4.6 Regulations concerning the form and content of LPG notices that were made under the regulation-making power in paragraph 77L(3)(b) of the Excise Act 1901 are treated as having been made under the corresponding power under this Schedule. This transitional provision is required as the regulation-making power for the form and content of LPG notices has been relocated within subsection 77L(3) in this Schedule. [ Schedule 4, item 4 ]

Exemption of CNG manufactured in home refuelling units

4.7 Natural gas supplied to residential premises can be compressed in home compressing units and used as CNG fuel for vehicles. There is currently limited home refuelling of CNG because of the significant cost of domestic CNG manufacturing equipment, installation costs and the cost of converting vehicles. Without amendment of the law, home CNG refuellers who carry on an enterprise, for example as tradespeople, would be required to apply for an excise manufacturing licence, and make regular excise returns for small amounts of excisable CNG transport fuel. Accordingly, the exemption for home refuelling available to entities that are not carrying on an enterprise is extended to CNG produced in domestically-rated manufacturing equipment even if it is used in a vehicle used for business purposes.

4.8 The exemption is capped by limiting the collective manufacturing capacity of all CNG refuelling equipment at a residence to equipment capable of manufacturing no more than 10 kilograms per hour of CNG or such other amount prescribed in regulations. The capping of the exemption ensures that larger scale CNG manufacturing for transport use at residences is subject to excise duty. [ Schedule 4, items 1 to 2 of the Excise Act 1901 ]

Example 4.23 : Home CNG refuelling - business use Camille and Sebastien have installed domestically-rated CNG manufacturing equipment at their home. The equipment has a capacity to manufacture 8 kilograms of CNG per hour. Camille operates her business vehicle on CNG manufactured by this equipment, while Sebastien owns a car, which is used for private purposes, and uses CNG that is refuelled from the CNG equipment at their home.There is no excise liability from the manufacture of the CNG at their residence as the total CNG manufacturing capacity at their home is not more than 10 kilograms of CNG per hour.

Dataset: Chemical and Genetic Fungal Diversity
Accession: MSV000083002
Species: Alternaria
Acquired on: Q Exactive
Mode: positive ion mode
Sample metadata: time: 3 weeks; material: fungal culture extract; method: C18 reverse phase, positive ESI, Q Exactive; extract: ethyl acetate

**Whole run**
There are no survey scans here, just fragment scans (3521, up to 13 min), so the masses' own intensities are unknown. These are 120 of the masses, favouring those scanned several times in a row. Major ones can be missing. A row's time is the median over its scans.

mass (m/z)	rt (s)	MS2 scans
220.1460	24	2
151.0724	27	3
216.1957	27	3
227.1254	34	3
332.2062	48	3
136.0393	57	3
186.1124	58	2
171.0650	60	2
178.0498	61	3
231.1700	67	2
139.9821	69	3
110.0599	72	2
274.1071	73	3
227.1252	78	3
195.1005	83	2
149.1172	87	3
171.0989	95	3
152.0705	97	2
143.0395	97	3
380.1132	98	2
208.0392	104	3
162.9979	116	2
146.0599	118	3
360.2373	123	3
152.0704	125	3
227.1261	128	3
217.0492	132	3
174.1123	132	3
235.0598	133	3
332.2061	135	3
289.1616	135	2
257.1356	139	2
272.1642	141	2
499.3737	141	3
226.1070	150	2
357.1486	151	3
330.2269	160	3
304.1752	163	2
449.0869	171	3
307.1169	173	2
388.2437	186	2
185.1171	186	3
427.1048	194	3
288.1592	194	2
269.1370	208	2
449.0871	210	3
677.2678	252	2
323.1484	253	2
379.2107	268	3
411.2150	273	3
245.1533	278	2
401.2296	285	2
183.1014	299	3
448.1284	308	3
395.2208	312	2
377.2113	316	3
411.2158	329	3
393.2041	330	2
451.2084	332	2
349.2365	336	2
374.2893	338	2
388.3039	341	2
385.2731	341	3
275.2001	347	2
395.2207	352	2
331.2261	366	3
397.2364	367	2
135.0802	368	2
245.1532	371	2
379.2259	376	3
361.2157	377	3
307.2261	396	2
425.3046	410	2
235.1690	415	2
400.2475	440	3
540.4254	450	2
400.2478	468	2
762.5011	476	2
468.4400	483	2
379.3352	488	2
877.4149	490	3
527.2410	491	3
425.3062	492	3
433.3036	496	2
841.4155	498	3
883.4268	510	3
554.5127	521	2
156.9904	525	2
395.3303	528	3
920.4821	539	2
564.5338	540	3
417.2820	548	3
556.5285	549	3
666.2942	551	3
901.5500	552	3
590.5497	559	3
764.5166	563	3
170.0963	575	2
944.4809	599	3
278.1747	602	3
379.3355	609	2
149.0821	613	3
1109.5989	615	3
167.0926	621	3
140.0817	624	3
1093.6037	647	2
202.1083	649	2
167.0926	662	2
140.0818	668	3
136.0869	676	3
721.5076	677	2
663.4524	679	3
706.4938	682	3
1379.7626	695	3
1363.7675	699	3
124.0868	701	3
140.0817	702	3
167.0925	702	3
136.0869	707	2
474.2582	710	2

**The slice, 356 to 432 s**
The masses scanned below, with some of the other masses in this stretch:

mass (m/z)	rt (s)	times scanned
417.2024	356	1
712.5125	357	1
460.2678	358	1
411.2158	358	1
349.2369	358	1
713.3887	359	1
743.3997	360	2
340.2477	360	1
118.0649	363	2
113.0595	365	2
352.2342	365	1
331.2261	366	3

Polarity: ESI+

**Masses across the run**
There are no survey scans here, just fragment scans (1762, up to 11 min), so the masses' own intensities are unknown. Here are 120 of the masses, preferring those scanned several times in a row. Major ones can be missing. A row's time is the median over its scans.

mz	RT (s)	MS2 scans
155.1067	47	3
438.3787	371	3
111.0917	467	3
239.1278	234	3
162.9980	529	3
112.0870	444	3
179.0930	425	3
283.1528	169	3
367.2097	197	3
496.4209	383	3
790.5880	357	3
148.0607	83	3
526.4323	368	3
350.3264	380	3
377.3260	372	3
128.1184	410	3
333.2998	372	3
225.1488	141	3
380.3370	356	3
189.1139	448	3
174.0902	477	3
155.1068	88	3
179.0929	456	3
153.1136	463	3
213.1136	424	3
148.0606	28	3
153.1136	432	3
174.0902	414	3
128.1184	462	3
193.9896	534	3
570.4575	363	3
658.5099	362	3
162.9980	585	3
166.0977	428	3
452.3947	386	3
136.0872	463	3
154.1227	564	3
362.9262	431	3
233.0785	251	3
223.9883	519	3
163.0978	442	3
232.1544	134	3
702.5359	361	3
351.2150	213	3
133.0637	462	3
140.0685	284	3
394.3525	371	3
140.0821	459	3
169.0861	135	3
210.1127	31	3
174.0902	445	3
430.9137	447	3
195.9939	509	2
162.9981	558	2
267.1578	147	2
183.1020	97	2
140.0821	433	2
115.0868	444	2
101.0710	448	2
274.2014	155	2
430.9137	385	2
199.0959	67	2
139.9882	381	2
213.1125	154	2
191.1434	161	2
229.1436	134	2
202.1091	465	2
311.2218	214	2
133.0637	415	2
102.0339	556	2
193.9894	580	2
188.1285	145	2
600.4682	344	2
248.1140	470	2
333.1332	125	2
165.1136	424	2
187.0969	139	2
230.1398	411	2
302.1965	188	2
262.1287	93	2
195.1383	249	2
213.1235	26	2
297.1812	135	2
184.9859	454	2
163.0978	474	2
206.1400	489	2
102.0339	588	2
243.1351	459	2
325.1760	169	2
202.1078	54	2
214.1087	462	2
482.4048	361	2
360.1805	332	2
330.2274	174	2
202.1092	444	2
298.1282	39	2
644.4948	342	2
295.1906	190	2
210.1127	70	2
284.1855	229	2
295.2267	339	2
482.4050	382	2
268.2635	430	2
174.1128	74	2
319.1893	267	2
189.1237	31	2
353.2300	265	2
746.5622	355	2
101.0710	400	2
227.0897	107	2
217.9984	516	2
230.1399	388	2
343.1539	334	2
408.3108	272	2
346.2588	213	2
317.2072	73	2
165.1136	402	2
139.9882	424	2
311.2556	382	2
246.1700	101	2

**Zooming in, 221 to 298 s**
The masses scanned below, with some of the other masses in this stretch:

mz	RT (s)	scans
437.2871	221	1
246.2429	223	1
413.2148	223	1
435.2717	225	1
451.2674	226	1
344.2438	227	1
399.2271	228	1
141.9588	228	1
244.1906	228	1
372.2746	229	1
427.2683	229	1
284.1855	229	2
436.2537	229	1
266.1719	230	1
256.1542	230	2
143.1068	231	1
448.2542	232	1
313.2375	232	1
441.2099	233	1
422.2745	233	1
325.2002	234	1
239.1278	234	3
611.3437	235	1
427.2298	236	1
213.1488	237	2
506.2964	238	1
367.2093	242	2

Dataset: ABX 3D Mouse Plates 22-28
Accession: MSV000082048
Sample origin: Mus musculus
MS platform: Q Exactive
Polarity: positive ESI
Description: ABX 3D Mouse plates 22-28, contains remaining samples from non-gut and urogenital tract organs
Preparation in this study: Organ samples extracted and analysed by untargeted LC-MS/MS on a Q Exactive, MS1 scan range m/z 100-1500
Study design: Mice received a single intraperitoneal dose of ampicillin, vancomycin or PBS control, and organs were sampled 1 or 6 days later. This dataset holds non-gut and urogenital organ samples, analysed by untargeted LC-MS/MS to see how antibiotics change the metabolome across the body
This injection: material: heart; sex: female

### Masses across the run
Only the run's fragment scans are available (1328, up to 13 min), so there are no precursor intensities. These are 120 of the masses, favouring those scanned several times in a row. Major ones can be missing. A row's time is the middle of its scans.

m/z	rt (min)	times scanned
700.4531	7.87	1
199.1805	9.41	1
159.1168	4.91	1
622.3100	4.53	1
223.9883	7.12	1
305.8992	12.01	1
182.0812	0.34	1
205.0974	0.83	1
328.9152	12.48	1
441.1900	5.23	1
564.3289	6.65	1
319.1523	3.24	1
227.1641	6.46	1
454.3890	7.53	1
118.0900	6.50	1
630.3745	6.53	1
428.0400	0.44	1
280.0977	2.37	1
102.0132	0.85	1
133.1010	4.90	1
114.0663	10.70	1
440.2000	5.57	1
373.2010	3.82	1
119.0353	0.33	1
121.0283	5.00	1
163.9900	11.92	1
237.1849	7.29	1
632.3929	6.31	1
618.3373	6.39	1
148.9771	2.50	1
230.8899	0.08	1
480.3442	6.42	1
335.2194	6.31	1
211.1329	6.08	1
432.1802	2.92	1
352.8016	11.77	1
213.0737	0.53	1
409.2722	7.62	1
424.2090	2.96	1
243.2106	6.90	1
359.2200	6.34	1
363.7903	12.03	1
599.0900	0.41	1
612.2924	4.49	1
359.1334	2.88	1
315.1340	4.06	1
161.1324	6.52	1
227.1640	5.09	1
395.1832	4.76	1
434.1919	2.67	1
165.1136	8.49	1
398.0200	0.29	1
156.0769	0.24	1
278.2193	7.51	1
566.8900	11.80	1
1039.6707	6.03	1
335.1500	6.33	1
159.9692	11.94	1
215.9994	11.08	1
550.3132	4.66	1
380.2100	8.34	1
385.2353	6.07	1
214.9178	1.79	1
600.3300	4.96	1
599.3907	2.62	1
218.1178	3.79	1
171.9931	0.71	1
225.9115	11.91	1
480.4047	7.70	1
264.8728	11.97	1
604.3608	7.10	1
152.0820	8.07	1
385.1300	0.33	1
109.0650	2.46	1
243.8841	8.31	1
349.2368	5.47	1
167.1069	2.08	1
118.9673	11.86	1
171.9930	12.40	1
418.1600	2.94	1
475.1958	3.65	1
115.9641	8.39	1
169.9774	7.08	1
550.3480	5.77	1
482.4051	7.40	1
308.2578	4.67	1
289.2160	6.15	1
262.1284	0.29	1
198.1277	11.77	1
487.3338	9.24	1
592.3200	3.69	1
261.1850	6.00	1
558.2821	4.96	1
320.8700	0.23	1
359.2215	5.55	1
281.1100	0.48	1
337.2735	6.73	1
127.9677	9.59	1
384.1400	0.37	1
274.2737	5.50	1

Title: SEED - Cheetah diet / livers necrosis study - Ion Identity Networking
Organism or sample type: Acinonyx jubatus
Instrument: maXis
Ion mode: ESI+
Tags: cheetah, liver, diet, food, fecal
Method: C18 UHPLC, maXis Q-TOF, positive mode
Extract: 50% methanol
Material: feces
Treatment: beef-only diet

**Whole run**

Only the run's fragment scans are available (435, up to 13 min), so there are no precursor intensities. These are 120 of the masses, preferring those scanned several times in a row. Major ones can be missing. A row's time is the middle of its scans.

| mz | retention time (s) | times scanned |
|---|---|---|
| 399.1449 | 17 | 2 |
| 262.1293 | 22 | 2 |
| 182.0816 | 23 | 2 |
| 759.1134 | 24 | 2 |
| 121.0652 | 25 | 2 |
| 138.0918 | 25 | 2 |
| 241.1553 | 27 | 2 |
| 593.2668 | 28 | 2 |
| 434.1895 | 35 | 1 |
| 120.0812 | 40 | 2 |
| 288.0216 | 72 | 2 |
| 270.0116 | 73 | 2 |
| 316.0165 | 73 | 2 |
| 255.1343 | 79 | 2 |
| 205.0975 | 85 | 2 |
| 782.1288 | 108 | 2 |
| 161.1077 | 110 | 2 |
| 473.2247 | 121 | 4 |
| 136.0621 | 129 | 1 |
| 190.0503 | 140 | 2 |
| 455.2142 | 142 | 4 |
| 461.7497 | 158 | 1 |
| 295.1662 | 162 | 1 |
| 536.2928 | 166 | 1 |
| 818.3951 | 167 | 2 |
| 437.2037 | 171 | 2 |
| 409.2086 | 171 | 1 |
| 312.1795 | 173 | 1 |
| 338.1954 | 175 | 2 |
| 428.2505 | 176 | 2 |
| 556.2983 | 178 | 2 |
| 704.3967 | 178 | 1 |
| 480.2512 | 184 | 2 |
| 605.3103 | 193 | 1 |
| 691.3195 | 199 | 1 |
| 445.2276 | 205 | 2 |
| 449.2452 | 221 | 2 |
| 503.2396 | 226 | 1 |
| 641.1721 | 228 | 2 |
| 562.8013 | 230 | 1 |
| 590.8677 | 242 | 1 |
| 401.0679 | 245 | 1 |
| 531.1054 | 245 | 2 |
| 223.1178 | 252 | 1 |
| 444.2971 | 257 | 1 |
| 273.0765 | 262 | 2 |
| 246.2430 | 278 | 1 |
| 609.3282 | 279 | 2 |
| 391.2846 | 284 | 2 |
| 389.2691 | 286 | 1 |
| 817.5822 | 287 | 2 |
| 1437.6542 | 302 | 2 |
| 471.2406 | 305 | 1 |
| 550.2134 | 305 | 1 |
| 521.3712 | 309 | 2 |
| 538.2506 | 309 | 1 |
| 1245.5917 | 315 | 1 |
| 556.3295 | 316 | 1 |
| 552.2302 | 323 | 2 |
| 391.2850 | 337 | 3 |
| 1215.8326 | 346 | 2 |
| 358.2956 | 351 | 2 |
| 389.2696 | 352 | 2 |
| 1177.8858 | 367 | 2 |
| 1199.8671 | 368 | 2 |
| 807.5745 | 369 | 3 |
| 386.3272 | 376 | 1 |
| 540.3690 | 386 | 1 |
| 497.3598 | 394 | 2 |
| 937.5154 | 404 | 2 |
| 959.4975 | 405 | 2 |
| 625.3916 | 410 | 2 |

Eligibility for fuel tax credits

4.9 The Fuel Tax Act 2006 is amended to ensure that fuel tax credits are available to unlicensed distributors of LPG who supply customers with LPG in storage tanks or supply LPG into customers' storage tanks that have a capacity of 210 kilograms or less. This amendment ensures that the entitlement arises whether or not the customer carries on an enterprise. This ensures that unlicensed distributors who buy LPG subject to duty (provided a fuel tax credit has not been claimed earlier in the supply chain) can claim fuel tax credits where they, for example, supply bottled LPG to customers regardless of whether the customer carries on an enterprise. [ Schedule 4, item 5 of the Fuel Tax Act 2006 ]

Example 4.24 : Supply of bottled LPG Australian Camping Supplies is a business that sells camping goods, including LPG gas bottles for camping applications. The business buys duty paid LPG that is stored in a one tonne storage cylinder and then fills small LPG cylinders for sale to customers for camping gas. Australian Camping Supplies can claim a fuel tax credit on its Business Activity Statement for duty that it has paid on LPG that is sold to customers in the small cylinders for camping applications.

Application and transitional provisions

4.10 The amendments in this Schedule come into effect immediately after the commencement of Schedule 1 to the Taxation of Alternative Fuels Legislation Amendment Act 2011 on 1 December 2011. [ Clause 2, table item 7 ]

4.11 The commencement date of this Schedule ensures that the broadening of the CNG excise exemption, the expanded fuel tax credit entitlement and the more flexible LPG notice requirements benefit the gaseous fuels industry as soon as the new taxation arrangements for gaseous fuels come into operation on 1 December 2011.

4.12 The amendment to the fuel tax credit entitlements of unlicensed distributors of LPG applies to fuel acquired, manufactured or imported from immediately after the commencement of Schedule 1 to the Taxation of Alternative Fuels Legislation Amendment Act 2011 . [ Schedule 4, item 7 ]

Consequential amendments

4.13 This Schedule replaces the reference to 'carrying on an enterprise' with the same term but with the inclusion of asterisks to highlight that the terms are defined terms in the fuel tax legislation. [ Schedule 4, item 7 of the Fuel Tax Act 2006 ]